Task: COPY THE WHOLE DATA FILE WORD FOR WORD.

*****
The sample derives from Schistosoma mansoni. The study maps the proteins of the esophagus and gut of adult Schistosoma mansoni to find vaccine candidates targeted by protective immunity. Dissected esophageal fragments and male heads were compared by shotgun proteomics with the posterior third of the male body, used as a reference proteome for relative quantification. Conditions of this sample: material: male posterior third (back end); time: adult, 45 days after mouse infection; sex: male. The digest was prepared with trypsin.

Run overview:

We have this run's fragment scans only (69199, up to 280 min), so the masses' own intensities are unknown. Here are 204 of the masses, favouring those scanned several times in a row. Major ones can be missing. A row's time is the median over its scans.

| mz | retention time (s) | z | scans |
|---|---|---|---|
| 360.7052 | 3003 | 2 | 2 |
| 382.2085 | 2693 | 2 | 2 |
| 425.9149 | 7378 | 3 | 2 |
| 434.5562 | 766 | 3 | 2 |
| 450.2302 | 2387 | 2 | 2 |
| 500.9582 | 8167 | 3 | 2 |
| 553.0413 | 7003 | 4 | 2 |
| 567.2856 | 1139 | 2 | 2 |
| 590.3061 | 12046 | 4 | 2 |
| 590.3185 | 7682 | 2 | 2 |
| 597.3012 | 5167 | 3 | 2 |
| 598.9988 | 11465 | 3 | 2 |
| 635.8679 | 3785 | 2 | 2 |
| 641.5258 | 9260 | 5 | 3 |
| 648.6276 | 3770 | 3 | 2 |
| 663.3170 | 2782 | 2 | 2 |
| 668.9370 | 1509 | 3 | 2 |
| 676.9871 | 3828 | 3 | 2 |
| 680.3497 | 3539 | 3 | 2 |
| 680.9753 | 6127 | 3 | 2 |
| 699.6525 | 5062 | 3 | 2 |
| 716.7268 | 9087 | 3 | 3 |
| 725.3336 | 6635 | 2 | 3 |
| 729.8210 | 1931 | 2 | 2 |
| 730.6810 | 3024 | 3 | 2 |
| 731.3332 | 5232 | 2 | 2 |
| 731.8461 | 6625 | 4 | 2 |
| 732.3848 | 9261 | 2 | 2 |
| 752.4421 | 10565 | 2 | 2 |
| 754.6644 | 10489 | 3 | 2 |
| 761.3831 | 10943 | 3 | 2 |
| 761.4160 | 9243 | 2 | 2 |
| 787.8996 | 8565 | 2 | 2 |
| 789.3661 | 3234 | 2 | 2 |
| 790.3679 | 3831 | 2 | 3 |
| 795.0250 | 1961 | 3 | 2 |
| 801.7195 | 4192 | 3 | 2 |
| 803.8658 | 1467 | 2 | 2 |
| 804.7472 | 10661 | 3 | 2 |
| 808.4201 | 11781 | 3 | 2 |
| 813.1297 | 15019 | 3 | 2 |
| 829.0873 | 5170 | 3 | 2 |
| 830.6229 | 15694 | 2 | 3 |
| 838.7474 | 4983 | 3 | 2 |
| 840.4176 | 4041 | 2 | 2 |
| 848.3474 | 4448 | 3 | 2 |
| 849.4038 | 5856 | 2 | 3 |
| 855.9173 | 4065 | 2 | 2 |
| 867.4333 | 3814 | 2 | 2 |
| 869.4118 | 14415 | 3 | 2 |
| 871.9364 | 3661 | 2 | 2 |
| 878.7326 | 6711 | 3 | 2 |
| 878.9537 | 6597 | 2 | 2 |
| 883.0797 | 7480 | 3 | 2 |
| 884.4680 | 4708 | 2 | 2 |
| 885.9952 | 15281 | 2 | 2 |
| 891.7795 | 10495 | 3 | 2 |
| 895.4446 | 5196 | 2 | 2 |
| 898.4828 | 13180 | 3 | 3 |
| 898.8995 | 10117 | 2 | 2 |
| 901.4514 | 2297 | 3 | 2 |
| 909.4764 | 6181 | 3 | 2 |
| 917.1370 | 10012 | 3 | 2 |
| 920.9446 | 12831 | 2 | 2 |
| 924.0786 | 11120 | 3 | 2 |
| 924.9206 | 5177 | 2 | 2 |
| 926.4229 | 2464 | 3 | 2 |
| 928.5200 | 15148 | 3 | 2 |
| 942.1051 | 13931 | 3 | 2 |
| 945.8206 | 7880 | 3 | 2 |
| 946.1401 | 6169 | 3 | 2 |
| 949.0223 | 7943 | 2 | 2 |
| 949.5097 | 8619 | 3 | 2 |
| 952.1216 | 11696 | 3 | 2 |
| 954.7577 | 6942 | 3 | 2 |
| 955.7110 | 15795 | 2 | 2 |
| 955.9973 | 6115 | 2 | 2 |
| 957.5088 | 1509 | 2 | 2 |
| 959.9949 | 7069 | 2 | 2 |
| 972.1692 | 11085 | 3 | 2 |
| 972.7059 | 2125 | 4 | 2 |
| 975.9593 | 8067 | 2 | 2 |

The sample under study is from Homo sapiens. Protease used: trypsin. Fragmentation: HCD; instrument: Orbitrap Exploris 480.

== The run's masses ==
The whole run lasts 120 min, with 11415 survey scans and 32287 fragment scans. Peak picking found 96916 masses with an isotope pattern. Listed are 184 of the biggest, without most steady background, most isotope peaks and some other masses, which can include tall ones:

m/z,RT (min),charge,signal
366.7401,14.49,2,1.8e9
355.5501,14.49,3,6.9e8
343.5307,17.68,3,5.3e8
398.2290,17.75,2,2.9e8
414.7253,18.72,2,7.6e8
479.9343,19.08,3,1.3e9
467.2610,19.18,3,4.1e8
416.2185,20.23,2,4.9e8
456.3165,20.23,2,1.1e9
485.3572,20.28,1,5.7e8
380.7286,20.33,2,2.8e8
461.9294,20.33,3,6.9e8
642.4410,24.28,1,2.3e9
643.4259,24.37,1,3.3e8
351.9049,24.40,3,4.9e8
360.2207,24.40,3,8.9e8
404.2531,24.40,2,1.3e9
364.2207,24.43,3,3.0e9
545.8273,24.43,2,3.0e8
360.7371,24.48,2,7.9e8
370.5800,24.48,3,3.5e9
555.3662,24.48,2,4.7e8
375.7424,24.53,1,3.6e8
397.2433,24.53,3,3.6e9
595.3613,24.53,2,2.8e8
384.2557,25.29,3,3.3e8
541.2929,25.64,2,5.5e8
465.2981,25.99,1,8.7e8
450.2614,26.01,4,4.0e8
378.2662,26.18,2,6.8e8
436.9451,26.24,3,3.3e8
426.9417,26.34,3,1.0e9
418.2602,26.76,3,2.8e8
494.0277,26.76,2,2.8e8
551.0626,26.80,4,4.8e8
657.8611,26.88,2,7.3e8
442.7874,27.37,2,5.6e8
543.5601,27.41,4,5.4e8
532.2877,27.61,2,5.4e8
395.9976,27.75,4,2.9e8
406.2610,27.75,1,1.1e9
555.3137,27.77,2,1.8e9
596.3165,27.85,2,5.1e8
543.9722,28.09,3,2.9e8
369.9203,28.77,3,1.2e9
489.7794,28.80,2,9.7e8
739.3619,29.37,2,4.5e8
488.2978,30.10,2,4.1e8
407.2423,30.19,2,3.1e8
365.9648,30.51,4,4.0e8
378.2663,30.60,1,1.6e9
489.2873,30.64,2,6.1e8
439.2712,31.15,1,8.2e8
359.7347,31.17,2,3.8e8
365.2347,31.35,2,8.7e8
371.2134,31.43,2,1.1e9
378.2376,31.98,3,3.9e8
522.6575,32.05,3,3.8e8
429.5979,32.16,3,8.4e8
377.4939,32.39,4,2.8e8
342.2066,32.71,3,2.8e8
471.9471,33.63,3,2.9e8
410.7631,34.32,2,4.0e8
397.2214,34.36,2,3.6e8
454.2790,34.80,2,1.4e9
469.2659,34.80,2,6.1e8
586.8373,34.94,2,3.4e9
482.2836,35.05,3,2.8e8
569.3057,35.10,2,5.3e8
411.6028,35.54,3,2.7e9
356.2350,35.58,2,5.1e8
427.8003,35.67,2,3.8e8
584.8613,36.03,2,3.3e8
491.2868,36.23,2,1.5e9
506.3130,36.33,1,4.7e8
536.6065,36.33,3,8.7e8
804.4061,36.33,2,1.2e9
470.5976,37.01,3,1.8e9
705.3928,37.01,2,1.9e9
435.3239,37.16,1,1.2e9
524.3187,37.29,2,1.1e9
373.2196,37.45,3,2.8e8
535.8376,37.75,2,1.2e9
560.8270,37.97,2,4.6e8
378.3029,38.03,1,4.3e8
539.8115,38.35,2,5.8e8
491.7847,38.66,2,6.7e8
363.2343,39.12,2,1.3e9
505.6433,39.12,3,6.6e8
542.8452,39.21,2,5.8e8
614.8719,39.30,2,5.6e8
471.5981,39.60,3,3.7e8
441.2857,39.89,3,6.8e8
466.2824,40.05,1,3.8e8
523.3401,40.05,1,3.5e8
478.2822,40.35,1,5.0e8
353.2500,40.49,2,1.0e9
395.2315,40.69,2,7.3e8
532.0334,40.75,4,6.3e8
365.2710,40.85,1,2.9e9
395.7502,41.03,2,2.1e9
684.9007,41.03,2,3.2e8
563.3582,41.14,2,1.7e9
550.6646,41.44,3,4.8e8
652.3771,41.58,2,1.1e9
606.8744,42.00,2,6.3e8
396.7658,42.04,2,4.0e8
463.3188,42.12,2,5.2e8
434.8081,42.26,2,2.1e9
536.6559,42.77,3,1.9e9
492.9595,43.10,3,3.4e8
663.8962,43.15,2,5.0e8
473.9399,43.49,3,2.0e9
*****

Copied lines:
The sample derives from Schistosoma mansoni. The study maps the proteins of the esophagus and gut of adult Schistosoma mansoni to find vaccine candidates targeted by protective immunity. Dissected esophageal fragments and male heads were compared by shotgun proteomics with the posterior third of the male body, used as a reference proteome for relative quantification. Conditions of this sample: material: male posterior third (back end); time: adult, 45 days after mouse infection; sex: male. The digest was prepared with trypsin.

Run overview:

We have this run's fragment scans only (69199, up to 280 min), so the masses' own intensities are unknown. Here are 204 of the masses, favouring those scanned several times in a row. Major ones can be missing. A row's time is the median over its scans.

| mz | retention time (s) | z | scans |
|---|---|---|---|
| 360.7052 | 3003 | 2 | 2 |
| 382.2085 | 2693 | 2 | 2 |
| 425.9149 | 7378 | 3 | 2 |
| 434.5562 | 766 | 3 | 2 |
| 450.2302 | 2387 | 2 | 2 |
| 500.9582 | 8167 | 3 | 2 |
| 553.0413 | 7003 | 4 | 2 |
| 567.2856 | 1139 | 2 | 2 |
| 590.3061 | 12046 | 4 | 2 |
| 590.3185 | 7682 | 2 | 2 |
| 597.3012 | 5167 | 3 | 2 |
| 598.9988 | 11465 | 3 | 2 |
| 635.8679 | 3785 | 2 | 2 |
| 641.5258 | 9260 | 5 | 3 |
| 648.6276 | 3770 | 3 | 2 |
| 663.3170 | 2782 | 2 | 2 |
| 668.9370 | 1509 | 3 | 2 |
| 676.9871 | 3828 | 3 | 2 |
| 680.3497 | 3539 | 3 | 2 |
| 680.9753 | 6127 | 3 | 2 |
| 699.6525 | 5062 | 3 | 2 |
| 716.7268 | 9087 | 3 | 3 |
| 725.3336 | 6635 | 2 | 3 |
| 729.8210 | 1931 | 2 | 2 |
| 730.6810 | 3024 | 3 | 2 |
| 731.3332 | 5232 | 2 | 2 |
| 731.8461 | 6625 | 4 | 2 |
| 732.3848 | 9261 | 2 | 2 |
| 752.4421 | 10565 | 2 | 2 |
| 754.6644 | 10489 | 3 | 2 |
| 761.3831 | 10943 | 3 | 2 |
| 761.4160 | 9243 | 2 | 2 |
| 787.8996 | 8565 | 2 | 2 |
| 789.3661 | 3234 | 2 | 2 |
| 790.3679 | 3831 | 2 | 3 |
| 795.0250 | 1961 | 3 | 2 |
| 801.7195 | 4192 | 3 | 2 |
| 803.8658 | 1467 | 2 | 2 |
| 804.7472 | 10661 | 3 | 2 |
| 808.4201 | 11781 | 3 | 2 |
| 813.1297 | 15019 | 3 | 2 |
| 829.0873 | 5170 | 3 | 2 |
| 830.6229 | 15694 | 2 | 3 |
| 838.7474 | 4983 | 3 | 2 |
| 840.4176 | 4041 | 2 | 2 |
| 848.3474 | 4448 | 3 | 2 |
| 849.4038 | 5856 | 2 | 3 |
| 855.9173 | 4065 | 2 | 2 |
| 867.4333 | 3814 | 2 | 2 |
| 869.4118 | 14415 | 3 | 2 |
| 871.9364 | 3661 | 2 | 2 |
| 878.7326 | 6711 | 3 | 2 |
| 878.9537 | 6597 | 2 | 2 |
| 883.0797 | 7480 | 3 | 2 |
| 884.4680 | 4708 | 2 | 2 |
| 885.9952 | 15281 | 2 | 2 |
| 891.7795 | 10495 | 3 | 2 |
| 895.4446 | 5196 | 2 | 2 |
| 898.4828 | 13180 | 3 | 3 |
| 898.8995 | 10117 | 2 | 2 |
| 901.4514 | 2297 | 3 | 2 |
| 909.4764 | 6181 | 3 | 2 |
| 917.1370 | 10012 | 3 | 2 |
| 920.9446 | 12831 | 2 | 2 |
| 924.0786 | 11120 | 3 | 2 |
| 924.9206 | 5177 | 2 | 2 |
| 926.4229 | 2464 | 3 | 2 |
| 928.5200 | 15148 | 3 | 2 |
| 942.1051 | 13931 | 3 | 2 |
| 945.8206 | 7880 | 3 | 2 |
| 946.1401 | 6169 | 3 | 2 |
| 949.0223 | 7943 | 2 | 2 |
| 949.5097 | 8619 | 3 | 2 |
| 952.1216 | 11696 | 3 | 2 |
| 954.7577 | 6942 | 3 | 2 |
| 955.7110 | 15795 | 2 | 2 |
| 955.9973 | 6115 | 2 | 2 |
| 957.5088 | 1509 | 2 | 2 |
| 959.9949 | 7069 | 2 | 2 |
| 972.1692 | 11085 | 3 | 2 |
| 972.7059 | 2125 | 4 | 2 |
| 975.9593 | 8067 | 2 | 2 |

The sample under study is from Homo sapiens. Protease used: trypsin. Fragmentation: HCD; instrument: Orbitrap Exploris 480.

== The run's masses ==
The whole run lasts 120 min, with 11415 survey scans and 32287 fragment scans. Peak picking found 96916 masses with an isotope pattern. Listed are 184 of the biggest, without most steady background, most isotope peaks and some other masses, which can include tall ones:

m/z,RT (min),charge,signal
366.7401,14.49,2,1.8e9
355.5501,14.49,3,6.9e8
343.5307,17.68,3,5.3e8
398.2290,17.75,2,2.9e8
414.7253,18.72,2,7.6e8
479.9343,19.08,3,1.3e9
467.2610,19.18,3,4.1e8
416.2185,20.23,2,4.9e8
456.3165,20.23,2,1.1e9
485.3572,20.28,1,5.7e8
380.7286,20.33,2,2.8e8
461.9294,20.33,3,6.9e8
642.4410,24.28,1,2.3e9
643.4259,24.37,1,3.3e8
351.9049,24.40,3,4.9e8
360.2207,24.40,3,8.9e8
404.2531,24.40,2,1.3e9
364.2207,24.43,3,3.0e9
545.8273,24.43,2,3.0e8
360.7371,24.48,2,7.9e8
370.5800,24.48,3,3.5e9
555.3662,24.48,2,4.7e8
375.7424,24.53,1,3.6e8
397.2433,24.53,3,3.6e9
595.3613,24.53,2,2.8e8
384.2557,25.29,3,3.3e8
541.2929,25.64,2,5.5e8
465.2981,25.99,1,8.7e8
450.2614,26.01,4,4.0e8
378.2662,26.18,2,6.8e8
436.9451,26.24,3,3.3e8
426.9417,26.34,3,1.0e9
418.2602,26.76,3,2.8e8
494.0277,26.76,2,2.8e8
551.0626,26.80,4,4.8e8
657.8611,26.88,2,7.3e8
442.7874,27.37,2,5.6e8
543.5601,27.41,4,5.4e8
532.2877,27.61,2,5.4e8
395.9976,27.75,4,2.9e8
406.2610,27.75,1,1.1e9
555.3137,27.77,2,1.8e9
596.3165,27.85,2,5.1e8
543.9722,28.09,3,2.9e8
369.9203,28.77,3,1.2e9
489.7794,28.80,2,9.7e8
739.3619,29.37,2,4.5e8
488.2978,30.10,2,4.1e8
407.2423,30.19,2,3.1e8
365.9648,30.51,4,4.0e8
378.2663,30.60,1,1.6e9
489.2873,30.64,2,6.1e8
439.2712,31.15,1,8.2e8
359.7347,31.17,2,3.8e8
365.2347,31.35,2,8.7e8
371.2134,31.43,2,1.1e9
378.2376,31.98,3,3.9e8
522.6575,32.05,3,3.8e8
429.5979,32.16,3,8.4e8
377.4939,32.39,4,2.8e8
342.2066,32.71,3,2.8e8
471.9471,33.63,3,2.9e8
410.7631,34.32,2,4.0e8
397.2214,34.36,2,3.6e8
454.2790,34.80,2,1.4e9
469.2659,34.80,2,6.1e8
586.8373,34.94,2,3.4e9
482.2836,35.05,3,2.8e8
569.3057,35.10,2,5.3e8
411.6028,35.54,3,2.7e9
356.2350,35.58,2,5.1e8
427.8003,35.67,2,3.8e8
584.8613,36.03,2,3.3e8
491.2868,36.23,2,1.5e9
506.3130,36.33,1,4.7e8
536.6065,36.33,3,8.7e8
804.4061,36.33,2,1.2e9
470.5976,37.01,3,1.8e9
705.3928,37.01,2,1.9e9
435.3239,37.16,1,1.2e9
524.3187,37.29,2,1.1e9
373.2196,37.45,3,2.8e8
535.8376,37.75,2,1.2e9
560.8270,37.97,2,4.6e8
378.3029,38.03,1,4.3e8
539.8115,38.35,2,5.8e8
491.7847,38.66,2,6.7e8
363.2343,39.12,2,1.3e9
505.6433,39.12,3,6.6e8
542.8452,39.21,2,5.8e8
614.8719,39.30,2,5.6e8
471.5981,39.60,3,3.7e8
441.2857,39.89,3,6.8e8
466.2824,40.05,1,3.8e8
523.3401,40.05,1,3.5e8
478.2822,40.35,1,5.0e8
353.2500,40.49,2,1.0e9
395.2315,40.69,2,7.3e8
532.0334,40.75,4,6.3e8
365.2710,40.85,1,2.9e9
395.7502,41.03,2,2.1e9
684.9007,41.03,2,3.2e8
563.3582,41.14,2,1.7e9
550.6646,41.44,3,4.8e8
652.3771,41.58,2,1.1e9
606.8744,42.00,2,6.3e8
396.7658,42.04,2,4.0e8
463.3188,42.12,2,5.2e8
434.8081,42.26,2,2.1e9
536.6559,42.77,3,1.9e9
492.9595,43.10,3,3.4e8
663.8962,43.15,2,5.0e8
473.9399,43.49,3,2.0e9